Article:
The second missionary bishop of Livonia (1196-1198), Bertold was abbot of the Cistercian monastery of Loccum in Saxony before going to Livonia to commit himself to missionary work during the later years of Bishop Meinhard.
After Meinhard’s death, Bertold was appointed as new bishop of Livonia by Hartwig II, archbishopric of Hamburg- Bremen, and he returned to Livonia during the spring or summer of 1197. At the epsicopal centers of Üxküll (mod. Iķškile, Latvia) and Holme (mod. Martinsala, Latvia), Bertold met with fierce opposition from the local pagans, who threatened to kill him and rid themselves of Christianity. Consequently Bertold fled back to Germany, appealing for help to the pope, his archbishop, and the people of Saxony. Pope Celestine III willingly issued a crusading bull promising indulgence to those who would take up the cross and follow Bertold back to Livonia to fight the opposition and protect the remaining Christians.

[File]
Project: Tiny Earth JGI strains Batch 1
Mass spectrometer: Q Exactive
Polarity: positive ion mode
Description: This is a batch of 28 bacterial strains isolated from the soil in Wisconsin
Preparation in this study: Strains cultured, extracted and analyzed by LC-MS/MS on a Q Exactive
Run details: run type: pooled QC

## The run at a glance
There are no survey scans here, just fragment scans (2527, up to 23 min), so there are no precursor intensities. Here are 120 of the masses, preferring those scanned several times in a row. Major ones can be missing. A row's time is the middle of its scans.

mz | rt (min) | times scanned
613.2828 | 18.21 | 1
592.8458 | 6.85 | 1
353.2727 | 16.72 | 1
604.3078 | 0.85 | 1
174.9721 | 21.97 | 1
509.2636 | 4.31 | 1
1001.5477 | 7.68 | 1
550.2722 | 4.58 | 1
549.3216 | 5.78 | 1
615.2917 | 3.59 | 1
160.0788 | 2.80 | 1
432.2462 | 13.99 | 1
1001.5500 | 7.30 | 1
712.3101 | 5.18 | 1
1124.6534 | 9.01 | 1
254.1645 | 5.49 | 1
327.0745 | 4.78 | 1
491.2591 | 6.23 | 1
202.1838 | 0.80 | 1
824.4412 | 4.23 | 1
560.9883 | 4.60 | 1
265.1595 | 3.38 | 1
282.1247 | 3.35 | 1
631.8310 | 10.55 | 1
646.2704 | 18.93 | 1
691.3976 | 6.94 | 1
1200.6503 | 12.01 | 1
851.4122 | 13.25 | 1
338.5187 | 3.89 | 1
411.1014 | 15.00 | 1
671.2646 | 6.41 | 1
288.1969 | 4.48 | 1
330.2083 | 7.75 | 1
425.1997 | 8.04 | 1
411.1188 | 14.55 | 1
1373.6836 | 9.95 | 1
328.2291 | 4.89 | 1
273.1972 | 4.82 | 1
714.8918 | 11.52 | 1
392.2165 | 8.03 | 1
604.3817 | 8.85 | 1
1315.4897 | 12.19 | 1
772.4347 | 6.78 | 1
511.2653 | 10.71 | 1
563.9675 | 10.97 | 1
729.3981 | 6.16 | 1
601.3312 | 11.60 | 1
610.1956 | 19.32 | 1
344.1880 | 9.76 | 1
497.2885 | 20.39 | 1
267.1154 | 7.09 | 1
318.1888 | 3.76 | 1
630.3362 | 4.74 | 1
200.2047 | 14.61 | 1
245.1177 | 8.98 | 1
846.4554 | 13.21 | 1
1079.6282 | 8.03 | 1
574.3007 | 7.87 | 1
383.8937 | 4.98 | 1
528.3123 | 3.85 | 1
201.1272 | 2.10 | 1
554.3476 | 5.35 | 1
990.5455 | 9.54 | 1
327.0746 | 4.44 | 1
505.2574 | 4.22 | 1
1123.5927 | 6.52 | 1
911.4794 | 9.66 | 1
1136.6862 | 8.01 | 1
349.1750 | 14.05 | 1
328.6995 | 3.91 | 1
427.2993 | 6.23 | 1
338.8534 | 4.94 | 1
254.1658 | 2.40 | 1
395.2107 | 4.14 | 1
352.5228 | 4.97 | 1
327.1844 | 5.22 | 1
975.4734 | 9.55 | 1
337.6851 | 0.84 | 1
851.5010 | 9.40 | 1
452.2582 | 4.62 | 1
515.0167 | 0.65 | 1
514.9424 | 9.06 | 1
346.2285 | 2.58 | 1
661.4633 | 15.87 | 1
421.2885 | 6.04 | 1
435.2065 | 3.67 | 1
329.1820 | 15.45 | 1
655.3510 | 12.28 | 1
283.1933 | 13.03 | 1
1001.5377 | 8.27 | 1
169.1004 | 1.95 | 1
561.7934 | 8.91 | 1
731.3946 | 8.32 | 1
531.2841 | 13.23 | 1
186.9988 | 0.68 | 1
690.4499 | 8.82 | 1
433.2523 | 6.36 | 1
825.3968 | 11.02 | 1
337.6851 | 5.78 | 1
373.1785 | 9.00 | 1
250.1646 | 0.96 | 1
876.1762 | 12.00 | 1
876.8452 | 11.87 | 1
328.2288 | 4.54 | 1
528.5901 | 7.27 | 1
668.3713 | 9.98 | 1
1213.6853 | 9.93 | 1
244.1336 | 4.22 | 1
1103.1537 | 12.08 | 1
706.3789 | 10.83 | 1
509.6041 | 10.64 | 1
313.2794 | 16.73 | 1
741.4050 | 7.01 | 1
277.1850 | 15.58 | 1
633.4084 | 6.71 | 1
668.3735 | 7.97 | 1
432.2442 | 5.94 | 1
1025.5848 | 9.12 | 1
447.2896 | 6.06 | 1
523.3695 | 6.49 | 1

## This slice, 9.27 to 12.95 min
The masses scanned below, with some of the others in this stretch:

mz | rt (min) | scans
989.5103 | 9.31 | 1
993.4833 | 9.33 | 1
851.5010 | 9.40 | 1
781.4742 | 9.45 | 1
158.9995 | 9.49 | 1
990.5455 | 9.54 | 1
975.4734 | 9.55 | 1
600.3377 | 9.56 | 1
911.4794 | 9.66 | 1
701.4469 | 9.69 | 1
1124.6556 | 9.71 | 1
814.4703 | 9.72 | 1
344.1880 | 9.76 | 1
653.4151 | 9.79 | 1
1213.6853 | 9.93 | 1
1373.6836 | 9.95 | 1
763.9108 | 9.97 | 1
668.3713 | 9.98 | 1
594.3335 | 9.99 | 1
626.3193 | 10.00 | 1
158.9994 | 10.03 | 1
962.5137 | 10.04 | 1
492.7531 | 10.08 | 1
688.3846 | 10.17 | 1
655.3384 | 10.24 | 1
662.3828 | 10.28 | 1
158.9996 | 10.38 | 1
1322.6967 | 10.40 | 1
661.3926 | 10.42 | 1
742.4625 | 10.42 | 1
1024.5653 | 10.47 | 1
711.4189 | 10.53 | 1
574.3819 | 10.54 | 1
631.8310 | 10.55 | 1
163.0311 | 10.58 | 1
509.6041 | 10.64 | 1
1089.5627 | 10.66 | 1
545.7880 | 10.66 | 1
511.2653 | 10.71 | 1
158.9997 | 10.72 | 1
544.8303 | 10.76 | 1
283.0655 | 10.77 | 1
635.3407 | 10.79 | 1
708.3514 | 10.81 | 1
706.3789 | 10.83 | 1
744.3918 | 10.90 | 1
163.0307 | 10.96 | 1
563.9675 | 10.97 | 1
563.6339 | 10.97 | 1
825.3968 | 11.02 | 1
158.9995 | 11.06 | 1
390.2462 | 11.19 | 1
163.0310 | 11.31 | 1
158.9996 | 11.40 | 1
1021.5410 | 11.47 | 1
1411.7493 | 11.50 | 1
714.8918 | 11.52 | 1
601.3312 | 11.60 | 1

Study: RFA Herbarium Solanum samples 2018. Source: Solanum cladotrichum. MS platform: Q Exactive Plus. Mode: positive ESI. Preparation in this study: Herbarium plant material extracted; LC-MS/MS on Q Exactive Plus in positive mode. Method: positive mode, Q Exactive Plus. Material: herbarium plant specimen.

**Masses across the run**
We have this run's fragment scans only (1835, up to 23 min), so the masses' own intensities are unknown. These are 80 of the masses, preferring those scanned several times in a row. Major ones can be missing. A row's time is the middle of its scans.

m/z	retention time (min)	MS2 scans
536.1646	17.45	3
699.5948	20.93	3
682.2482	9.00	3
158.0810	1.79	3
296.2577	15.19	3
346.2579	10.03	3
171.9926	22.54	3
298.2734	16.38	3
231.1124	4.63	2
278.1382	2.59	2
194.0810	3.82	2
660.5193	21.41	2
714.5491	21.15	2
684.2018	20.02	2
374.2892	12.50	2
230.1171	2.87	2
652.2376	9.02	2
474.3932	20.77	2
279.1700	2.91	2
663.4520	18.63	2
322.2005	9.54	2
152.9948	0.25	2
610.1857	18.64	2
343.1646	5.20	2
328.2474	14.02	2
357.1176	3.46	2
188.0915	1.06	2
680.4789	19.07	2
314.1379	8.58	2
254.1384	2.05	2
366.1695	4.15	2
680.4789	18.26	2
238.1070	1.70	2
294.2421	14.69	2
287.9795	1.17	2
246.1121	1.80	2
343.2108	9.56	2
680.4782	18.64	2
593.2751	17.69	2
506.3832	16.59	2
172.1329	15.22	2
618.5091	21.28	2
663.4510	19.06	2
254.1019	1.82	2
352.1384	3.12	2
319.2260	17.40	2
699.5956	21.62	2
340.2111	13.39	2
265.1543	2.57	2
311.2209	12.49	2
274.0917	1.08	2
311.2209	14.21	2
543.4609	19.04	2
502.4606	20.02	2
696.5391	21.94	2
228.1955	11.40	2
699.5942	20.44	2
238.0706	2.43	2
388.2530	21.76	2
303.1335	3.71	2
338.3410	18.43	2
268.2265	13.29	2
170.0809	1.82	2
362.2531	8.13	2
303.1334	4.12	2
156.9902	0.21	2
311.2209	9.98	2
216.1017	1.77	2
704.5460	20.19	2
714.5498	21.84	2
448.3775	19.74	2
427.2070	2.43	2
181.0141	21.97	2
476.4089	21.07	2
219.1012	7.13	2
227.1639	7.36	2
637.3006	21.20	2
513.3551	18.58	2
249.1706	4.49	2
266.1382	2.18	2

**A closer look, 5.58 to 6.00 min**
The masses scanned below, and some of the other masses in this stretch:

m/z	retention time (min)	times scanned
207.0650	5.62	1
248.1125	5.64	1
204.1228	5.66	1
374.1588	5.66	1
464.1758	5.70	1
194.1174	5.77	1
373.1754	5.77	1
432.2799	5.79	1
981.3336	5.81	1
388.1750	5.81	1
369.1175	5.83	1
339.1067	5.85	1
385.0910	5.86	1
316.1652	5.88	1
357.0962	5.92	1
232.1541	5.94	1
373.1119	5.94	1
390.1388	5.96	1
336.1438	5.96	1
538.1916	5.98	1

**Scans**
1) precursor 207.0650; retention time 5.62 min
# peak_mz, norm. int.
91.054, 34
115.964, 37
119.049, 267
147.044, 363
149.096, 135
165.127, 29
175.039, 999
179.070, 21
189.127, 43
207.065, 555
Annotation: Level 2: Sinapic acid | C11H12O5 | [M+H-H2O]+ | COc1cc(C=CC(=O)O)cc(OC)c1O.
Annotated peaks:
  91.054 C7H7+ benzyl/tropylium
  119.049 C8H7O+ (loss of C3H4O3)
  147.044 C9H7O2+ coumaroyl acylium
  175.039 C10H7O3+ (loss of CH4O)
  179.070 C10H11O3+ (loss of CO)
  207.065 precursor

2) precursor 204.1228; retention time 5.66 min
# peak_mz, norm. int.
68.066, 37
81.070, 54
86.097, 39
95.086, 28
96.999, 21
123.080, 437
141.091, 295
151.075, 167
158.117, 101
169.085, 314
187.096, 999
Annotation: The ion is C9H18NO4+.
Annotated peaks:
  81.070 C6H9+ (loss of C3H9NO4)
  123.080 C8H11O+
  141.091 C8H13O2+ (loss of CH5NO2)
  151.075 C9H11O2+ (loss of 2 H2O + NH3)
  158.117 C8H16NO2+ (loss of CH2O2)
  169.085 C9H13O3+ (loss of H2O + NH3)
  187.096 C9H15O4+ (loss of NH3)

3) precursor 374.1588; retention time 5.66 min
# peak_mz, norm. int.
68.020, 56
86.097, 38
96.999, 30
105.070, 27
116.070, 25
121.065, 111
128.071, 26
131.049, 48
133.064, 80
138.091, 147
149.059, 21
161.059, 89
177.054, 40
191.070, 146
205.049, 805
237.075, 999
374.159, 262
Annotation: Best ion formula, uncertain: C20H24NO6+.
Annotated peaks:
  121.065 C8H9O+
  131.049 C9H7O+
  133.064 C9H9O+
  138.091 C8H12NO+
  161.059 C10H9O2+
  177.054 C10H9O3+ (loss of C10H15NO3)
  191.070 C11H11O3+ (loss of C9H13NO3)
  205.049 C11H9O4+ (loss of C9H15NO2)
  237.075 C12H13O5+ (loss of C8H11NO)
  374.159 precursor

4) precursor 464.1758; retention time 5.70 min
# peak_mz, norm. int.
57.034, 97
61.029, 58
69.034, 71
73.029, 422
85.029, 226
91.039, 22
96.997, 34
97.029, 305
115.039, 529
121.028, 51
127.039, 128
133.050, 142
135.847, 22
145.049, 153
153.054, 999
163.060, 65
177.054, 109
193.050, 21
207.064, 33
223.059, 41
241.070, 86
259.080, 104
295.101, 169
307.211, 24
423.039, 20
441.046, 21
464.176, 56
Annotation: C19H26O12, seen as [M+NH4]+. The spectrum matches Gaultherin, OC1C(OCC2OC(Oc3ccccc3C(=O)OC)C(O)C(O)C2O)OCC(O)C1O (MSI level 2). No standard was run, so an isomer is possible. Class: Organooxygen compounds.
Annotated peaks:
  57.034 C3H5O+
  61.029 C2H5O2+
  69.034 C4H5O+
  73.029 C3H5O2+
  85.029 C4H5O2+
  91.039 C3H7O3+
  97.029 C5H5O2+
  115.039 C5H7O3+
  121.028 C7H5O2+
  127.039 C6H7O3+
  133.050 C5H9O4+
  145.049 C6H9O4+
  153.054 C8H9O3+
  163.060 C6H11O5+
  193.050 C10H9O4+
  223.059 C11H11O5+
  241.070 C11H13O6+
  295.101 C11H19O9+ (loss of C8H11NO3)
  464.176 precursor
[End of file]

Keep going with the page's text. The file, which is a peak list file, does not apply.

In the spring of 1198 Bertold again returned to Livonia, having gathered a substantial army of crusaders in Lübeck from Saxony, Westphalia, and Friesland. On their arrival in Livonia, a truce was agreed on between the crusaders and the Livs, and a peaceful acceptance of Christianity was negotiated. This truce, however, was violated by the Livs when they killed several crusaders who were foraging in the countryside. In the ensuing battle the crusaders were victorious, but Bishop Bertold was killed when he apparently placed himself in the forefront of the attacking crusader army. According to the chronicler Henry of Livonia, Bertold thus became the first martyr of the young Livonian church. He was initially buried at Üxküll, but some years later his body was transferred to the cathedral church of Riga, where he seems to have been locally venerated for his alleged saintly virtues.